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labored most assiduously in whatever duty dictated, unmindful of reproach, and deaf to the expostulation of their worldly friends. They put to shame all other parties and schools of piety by the disinterestedness of their labors, and their fidelity to the end to all those great ideas which alone, in their opinion, were to regenerate the world. They sought a heavenly and not an earthly crown, and were animated, even in the hour of martyrdom, by the most glorious hopes. Even Oliver Cromwell, whom they rebuked, and who never liked them, was forced to say, "Now I see there is a people arisen, that I can not win with gifts, honors, offices, or places, but all other sects and people I can.” They would not eat his bread nor drink his wine. Nor did they refrain from giving him, even when in the possession of unbounded power, the plainest and most unpalatable rebukes, couched in no courtier language, but in that of simplicity and severity.

In all their ordinary actions and conversations they seemed to be animated by high religious considerations. Their system also recognized some great and important truths which had been before overlooked ; and yet, with these we are constrained to mention what we consider to be some radical errors, which, if generally embraced, would do great evil in society.

In alluding to the system of Fox and his followers, we are aware that we tread on a ground so delicate as almost to be forbidden. But as we shall strive to do this with no partizan or combative spirit, simply to unfold the agitating opinions of a great intellect of a former age, we hope we shall have the indulgence even of any who may not accept our conclusions.

George Fox was doubtless one of the boldest thinkers of his age or nation, and attempted to carry out his reforms to the full extent which his abstract principles would admit, wishing to unite theory with practice, and produce that perfection in human life which we fear will never be attained ; making but little allowance for human infirmity, yielding nothing to the long-settled institutions of society, taking no cognizance of the laws of expediency and discarding everything which the inward Light did not reveal, or which was not supported by the literal word of God, or the principles of abstract truth.

The central principle of his system has much in it that is beautiful, original and plausible, even the authority of the " Inner Light,” only it bears rather too close a resemblance to the mystic and transubstantial doctrines of the Pythagoreans, and other ancient sects, to claim so Christian an origin as is manifested by those who have embraced it. Fox was a rebel against every form of worldly authority, and had no respect for any accumulation of human experiences, when not in accordance with his views of truth. He was disgusted with all his teachers, and despised venerated names. He fancied they could teach him nothing. They only blinded his mind. He had nothing to learn from man, and very little from any human exposition of divine truth. He earnestly sought his soul's salvation, but the first dawn of light did not break in upon his mind from the perusal of the sacred writings, as was the case with Luther, but from a revelation which he supposed to come to his soul direct from God; not opposed to any declaration in the Scriptures, but higher than that declaration, inasmuch as the fountain is greater than the stream which issues from it, "for,” says Barcklay, the great expounder of the creed of Fox, “ these divine inward revelations, though they may not contradict the outward testimony of the Scriptures, or right and sound reason, yet are not to be subjected to the test, either of the outward testimony of the Scriptures, or of the natural reason of man, for this divine revelation and in ward illumination is that which is evident and clear of itself, and forces the assent of the well disposed understanding." And again, in reference to the Scriptures ; " because they are only a declaration of the fountain, and not the fountain itself, therefore they are not to be esteemed the principal ground of all truth, nor yet the adequate primary rule of faith and manners. They are only a secondary rule, subordinate to the Spirit, from which they have all their excellence and certainty.” Thus it was that Fox and his followers made the authority of the Scriptures subordinate to the teachings of the Spirit ; opening a door for delusion and infatuation and spiritual arrogance; for—Euch is the infirmity of human nature it is not difficult to believe that many things are the promptings of the divine, when in reality they are or may be, the suggestions of an evil spirit. We grant that Fox and the early members of his Society had such a pro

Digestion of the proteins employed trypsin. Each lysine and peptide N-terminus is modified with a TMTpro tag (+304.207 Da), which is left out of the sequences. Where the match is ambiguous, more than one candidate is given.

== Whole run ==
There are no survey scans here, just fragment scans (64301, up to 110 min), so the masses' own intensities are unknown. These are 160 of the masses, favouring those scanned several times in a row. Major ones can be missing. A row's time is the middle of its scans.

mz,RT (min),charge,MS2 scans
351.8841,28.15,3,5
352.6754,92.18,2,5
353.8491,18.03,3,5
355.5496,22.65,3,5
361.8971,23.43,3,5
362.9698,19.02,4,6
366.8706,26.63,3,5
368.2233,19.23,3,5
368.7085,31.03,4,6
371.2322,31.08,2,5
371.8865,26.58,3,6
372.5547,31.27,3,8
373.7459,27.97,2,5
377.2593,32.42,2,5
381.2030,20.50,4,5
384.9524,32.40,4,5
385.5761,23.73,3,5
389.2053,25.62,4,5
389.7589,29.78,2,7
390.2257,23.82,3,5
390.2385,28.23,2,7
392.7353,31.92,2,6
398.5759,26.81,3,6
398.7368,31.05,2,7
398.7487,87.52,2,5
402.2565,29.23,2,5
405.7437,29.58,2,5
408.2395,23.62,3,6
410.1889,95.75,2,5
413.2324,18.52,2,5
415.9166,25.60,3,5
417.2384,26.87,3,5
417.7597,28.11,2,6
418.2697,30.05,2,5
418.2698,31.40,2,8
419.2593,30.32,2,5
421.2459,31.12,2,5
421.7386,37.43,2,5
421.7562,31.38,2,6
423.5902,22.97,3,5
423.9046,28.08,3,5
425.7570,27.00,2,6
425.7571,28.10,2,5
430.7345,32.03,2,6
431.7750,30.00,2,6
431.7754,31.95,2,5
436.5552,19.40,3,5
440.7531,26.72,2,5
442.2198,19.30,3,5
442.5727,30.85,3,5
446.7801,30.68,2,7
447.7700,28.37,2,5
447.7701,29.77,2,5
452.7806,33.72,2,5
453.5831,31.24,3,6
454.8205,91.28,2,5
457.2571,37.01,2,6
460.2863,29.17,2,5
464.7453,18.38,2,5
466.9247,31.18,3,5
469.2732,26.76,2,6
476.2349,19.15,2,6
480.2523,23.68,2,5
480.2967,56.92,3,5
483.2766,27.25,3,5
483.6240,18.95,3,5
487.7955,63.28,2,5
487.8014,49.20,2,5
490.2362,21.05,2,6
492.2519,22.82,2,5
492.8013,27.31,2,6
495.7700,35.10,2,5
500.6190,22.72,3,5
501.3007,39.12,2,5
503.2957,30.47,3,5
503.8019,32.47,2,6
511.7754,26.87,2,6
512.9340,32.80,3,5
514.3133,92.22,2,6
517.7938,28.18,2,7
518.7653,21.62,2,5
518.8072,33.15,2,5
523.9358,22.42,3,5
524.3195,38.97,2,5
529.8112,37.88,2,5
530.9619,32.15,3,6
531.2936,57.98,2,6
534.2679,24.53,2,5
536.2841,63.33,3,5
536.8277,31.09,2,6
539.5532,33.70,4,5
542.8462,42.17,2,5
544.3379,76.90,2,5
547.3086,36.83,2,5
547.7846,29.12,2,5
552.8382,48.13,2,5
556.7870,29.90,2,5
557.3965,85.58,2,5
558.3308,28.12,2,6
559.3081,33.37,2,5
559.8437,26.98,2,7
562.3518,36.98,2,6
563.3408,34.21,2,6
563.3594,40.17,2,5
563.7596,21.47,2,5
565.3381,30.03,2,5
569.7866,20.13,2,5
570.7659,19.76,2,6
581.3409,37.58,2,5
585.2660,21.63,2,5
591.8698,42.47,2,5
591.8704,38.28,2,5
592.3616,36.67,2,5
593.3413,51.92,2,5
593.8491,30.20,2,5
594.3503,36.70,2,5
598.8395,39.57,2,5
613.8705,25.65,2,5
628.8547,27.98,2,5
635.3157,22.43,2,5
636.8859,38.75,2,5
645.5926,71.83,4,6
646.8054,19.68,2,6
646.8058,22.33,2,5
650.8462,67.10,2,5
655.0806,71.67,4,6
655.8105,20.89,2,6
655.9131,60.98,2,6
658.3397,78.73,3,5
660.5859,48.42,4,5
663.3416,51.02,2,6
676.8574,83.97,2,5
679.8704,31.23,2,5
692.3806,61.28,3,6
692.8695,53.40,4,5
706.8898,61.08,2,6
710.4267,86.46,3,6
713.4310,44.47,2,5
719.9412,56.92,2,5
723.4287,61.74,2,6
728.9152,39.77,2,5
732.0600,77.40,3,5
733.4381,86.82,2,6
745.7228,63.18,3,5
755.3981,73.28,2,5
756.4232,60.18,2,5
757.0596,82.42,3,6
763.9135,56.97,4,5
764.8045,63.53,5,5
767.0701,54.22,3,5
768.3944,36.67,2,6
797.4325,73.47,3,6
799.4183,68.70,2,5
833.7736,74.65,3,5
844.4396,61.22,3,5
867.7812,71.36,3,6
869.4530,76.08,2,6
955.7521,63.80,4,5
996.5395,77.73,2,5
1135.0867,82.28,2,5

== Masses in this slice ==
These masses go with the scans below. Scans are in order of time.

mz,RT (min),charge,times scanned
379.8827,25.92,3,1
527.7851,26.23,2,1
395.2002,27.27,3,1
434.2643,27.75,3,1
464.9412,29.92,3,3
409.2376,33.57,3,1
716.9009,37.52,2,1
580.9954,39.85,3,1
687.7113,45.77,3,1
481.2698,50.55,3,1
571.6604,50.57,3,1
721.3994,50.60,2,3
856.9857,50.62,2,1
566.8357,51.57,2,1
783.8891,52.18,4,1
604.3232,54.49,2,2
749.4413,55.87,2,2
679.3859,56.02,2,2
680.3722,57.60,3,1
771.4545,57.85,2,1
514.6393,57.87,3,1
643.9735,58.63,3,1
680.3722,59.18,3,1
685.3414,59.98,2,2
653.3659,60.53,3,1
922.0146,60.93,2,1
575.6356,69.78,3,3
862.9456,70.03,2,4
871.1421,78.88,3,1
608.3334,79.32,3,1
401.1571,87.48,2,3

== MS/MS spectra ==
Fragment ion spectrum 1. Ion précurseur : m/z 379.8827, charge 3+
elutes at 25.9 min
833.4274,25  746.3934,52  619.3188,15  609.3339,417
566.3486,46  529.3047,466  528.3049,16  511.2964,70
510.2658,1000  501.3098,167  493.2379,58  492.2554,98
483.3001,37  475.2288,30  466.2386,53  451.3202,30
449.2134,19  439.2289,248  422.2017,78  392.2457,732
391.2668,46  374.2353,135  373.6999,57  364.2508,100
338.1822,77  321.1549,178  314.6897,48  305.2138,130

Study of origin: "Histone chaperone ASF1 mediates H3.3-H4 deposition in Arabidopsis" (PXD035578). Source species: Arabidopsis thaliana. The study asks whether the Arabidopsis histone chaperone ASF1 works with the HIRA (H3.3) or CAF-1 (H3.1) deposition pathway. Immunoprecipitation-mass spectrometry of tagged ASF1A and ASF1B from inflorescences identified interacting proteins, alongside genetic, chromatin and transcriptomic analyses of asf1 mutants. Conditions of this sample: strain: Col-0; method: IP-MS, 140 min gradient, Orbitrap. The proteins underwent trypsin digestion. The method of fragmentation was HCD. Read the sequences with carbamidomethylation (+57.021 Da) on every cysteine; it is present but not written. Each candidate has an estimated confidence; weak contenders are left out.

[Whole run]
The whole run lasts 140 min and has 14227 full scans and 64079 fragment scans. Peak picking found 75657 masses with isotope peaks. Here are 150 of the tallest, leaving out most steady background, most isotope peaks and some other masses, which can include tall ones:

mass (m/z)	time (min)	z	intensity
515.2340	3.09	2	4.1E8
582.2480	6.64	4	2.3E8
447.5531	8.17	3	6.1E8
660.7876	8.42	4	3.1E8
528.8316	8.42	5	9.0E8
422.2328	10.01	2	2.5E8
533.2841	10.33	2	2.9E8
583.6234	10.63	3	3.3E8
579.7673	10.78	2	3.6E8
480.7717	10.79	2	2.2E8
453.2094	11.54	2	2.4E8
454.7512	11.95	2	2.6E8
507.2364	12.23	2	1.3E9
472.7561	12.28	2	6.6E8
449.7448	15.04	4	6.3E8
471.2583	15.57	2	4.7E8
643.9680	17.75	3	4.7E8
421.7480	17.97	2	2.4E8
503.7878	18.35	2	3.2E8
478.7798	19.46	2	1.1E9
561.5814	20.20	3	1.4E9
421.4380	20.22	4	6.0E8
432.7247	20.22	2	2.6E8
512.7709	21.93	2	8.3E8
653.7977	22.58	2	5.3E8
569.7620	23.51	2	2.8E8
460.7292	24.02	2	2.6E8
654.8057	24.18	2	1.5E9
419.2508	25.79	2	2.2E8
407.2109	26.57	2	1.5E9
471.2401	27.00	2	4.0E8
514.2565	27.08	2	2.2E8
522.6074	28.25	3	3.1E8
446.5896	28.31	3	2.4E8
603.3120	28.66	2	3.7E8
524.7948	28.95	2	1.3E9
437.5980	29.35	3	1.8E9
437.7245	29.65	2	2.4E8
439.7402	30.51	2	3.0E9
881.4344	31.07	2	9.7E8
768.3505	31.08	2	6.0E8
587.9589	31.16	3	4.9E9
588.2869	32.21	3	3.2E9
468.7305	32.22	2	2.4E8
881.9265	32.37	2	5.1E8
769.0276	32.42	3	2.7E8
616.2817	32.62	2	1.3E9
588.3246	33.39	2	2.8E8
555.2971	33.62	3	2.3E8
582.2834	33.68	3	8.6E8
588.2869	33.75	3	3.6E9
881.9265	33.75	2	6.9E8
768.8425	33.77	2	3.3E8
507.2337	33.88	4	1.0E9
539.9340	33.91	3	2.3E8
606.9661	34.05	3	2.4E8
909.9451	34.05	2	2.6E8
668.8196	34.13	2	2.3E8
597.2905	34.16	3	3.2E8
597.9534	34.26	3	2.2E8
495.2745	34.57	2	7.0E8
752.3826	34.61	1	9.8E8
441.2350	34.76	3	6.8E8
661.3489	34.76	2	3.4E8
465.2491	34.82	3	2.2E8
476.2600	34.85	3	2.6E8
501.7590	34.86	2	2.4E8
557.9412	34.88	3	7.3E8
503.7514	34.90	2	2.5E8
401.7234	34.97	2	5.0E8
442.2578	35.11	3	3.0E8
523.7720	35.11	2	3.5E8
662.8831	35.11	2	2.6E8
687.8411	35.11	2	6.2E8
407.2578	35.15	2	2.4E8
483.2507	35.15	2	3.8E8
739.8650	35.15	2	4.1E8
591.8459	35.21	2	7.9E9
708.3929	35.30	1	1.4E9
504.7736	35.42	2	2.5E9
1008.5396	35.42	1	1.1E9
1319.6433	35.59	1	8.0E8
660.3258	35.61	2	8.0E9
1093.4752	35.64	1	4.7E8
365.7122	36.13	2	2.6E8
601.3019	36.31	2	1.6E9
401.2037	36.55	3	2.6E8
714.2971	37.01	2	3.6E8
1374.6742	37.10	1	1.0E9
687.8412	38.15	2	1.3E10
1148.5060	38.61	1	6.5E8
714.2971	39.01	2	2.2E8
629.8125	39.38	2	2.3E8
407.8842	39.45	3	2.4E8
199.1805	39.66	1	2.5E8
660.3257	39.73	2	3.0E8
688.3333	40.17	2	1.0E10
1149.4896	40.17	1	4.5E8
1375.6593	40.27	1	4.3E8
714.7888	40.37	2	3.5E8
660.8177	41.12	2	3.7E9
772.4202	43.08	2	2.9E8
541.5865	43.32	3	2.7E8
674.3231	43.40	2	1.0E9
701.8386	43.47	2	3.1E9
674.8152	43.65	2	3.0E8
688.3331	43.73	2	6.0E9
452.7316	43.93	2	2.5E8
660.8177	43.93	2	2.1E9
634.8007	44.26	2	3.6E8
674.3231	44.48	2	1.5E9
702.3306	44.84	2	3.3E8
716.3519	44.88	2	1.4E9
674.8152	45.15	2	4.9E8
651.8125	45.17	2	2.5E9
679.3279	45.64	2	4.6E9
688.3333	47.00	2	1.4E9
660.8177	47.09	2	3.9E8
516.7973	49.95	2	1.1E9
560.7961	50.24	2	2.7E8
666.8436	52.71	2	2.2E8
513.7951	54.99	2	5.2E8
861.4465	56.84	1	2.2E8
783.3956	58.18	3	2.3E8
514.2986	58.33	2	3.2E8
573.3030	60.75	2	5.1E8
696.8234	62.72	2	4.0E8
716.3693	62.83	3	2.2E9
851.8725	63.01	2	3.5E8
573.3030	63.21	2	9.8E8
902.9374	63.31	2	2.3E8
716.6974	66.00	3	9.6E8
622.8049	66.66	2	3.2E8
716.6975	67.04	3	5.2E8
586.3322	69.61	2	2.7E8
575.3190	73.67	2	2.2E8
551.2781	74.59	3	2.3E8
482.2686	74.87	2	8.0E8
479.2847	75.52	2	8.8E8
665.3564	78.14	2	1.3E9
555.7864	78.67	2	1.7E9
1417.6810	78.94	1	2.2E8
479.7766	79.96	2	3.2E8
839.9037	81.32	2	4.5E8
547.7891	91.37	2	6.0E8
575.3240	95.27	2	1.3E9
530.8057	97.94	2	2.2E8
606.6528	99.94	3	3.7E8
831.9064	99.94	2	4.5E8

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found reverence for the Scriptures that they were not inclined to question their literal commands. But, if that principle be maintained, persons not so piously inclined will dare to do so. Has it never been said that certain declarations in the Scriptures, which seem to controvert favorite doctrines, originated in Jewish prejudices, and not in the spirit of love? Was not the idea of a special divine illumination the great delusion of St. Francis, when he felt prompted to outrage the opinions and laws of his age by numberless extravagances which we have not time to mention. Was not this notion one of the principles of Mohammed ? Did it not characterize Ignatius Loyola in his Mauresan cave? Did it not animate the Anabaptists of Germany, and array them against Luther and his doctrines ? Has it not led the Mormons of our own times into great extravagances ? The doctrine of special divine illumination by the Spirit of God, thereby teaching truths which could be taught independently of the Bible, is the central principle of many of those systems of religion which even Friends regard as essentially pagan and anti-christian.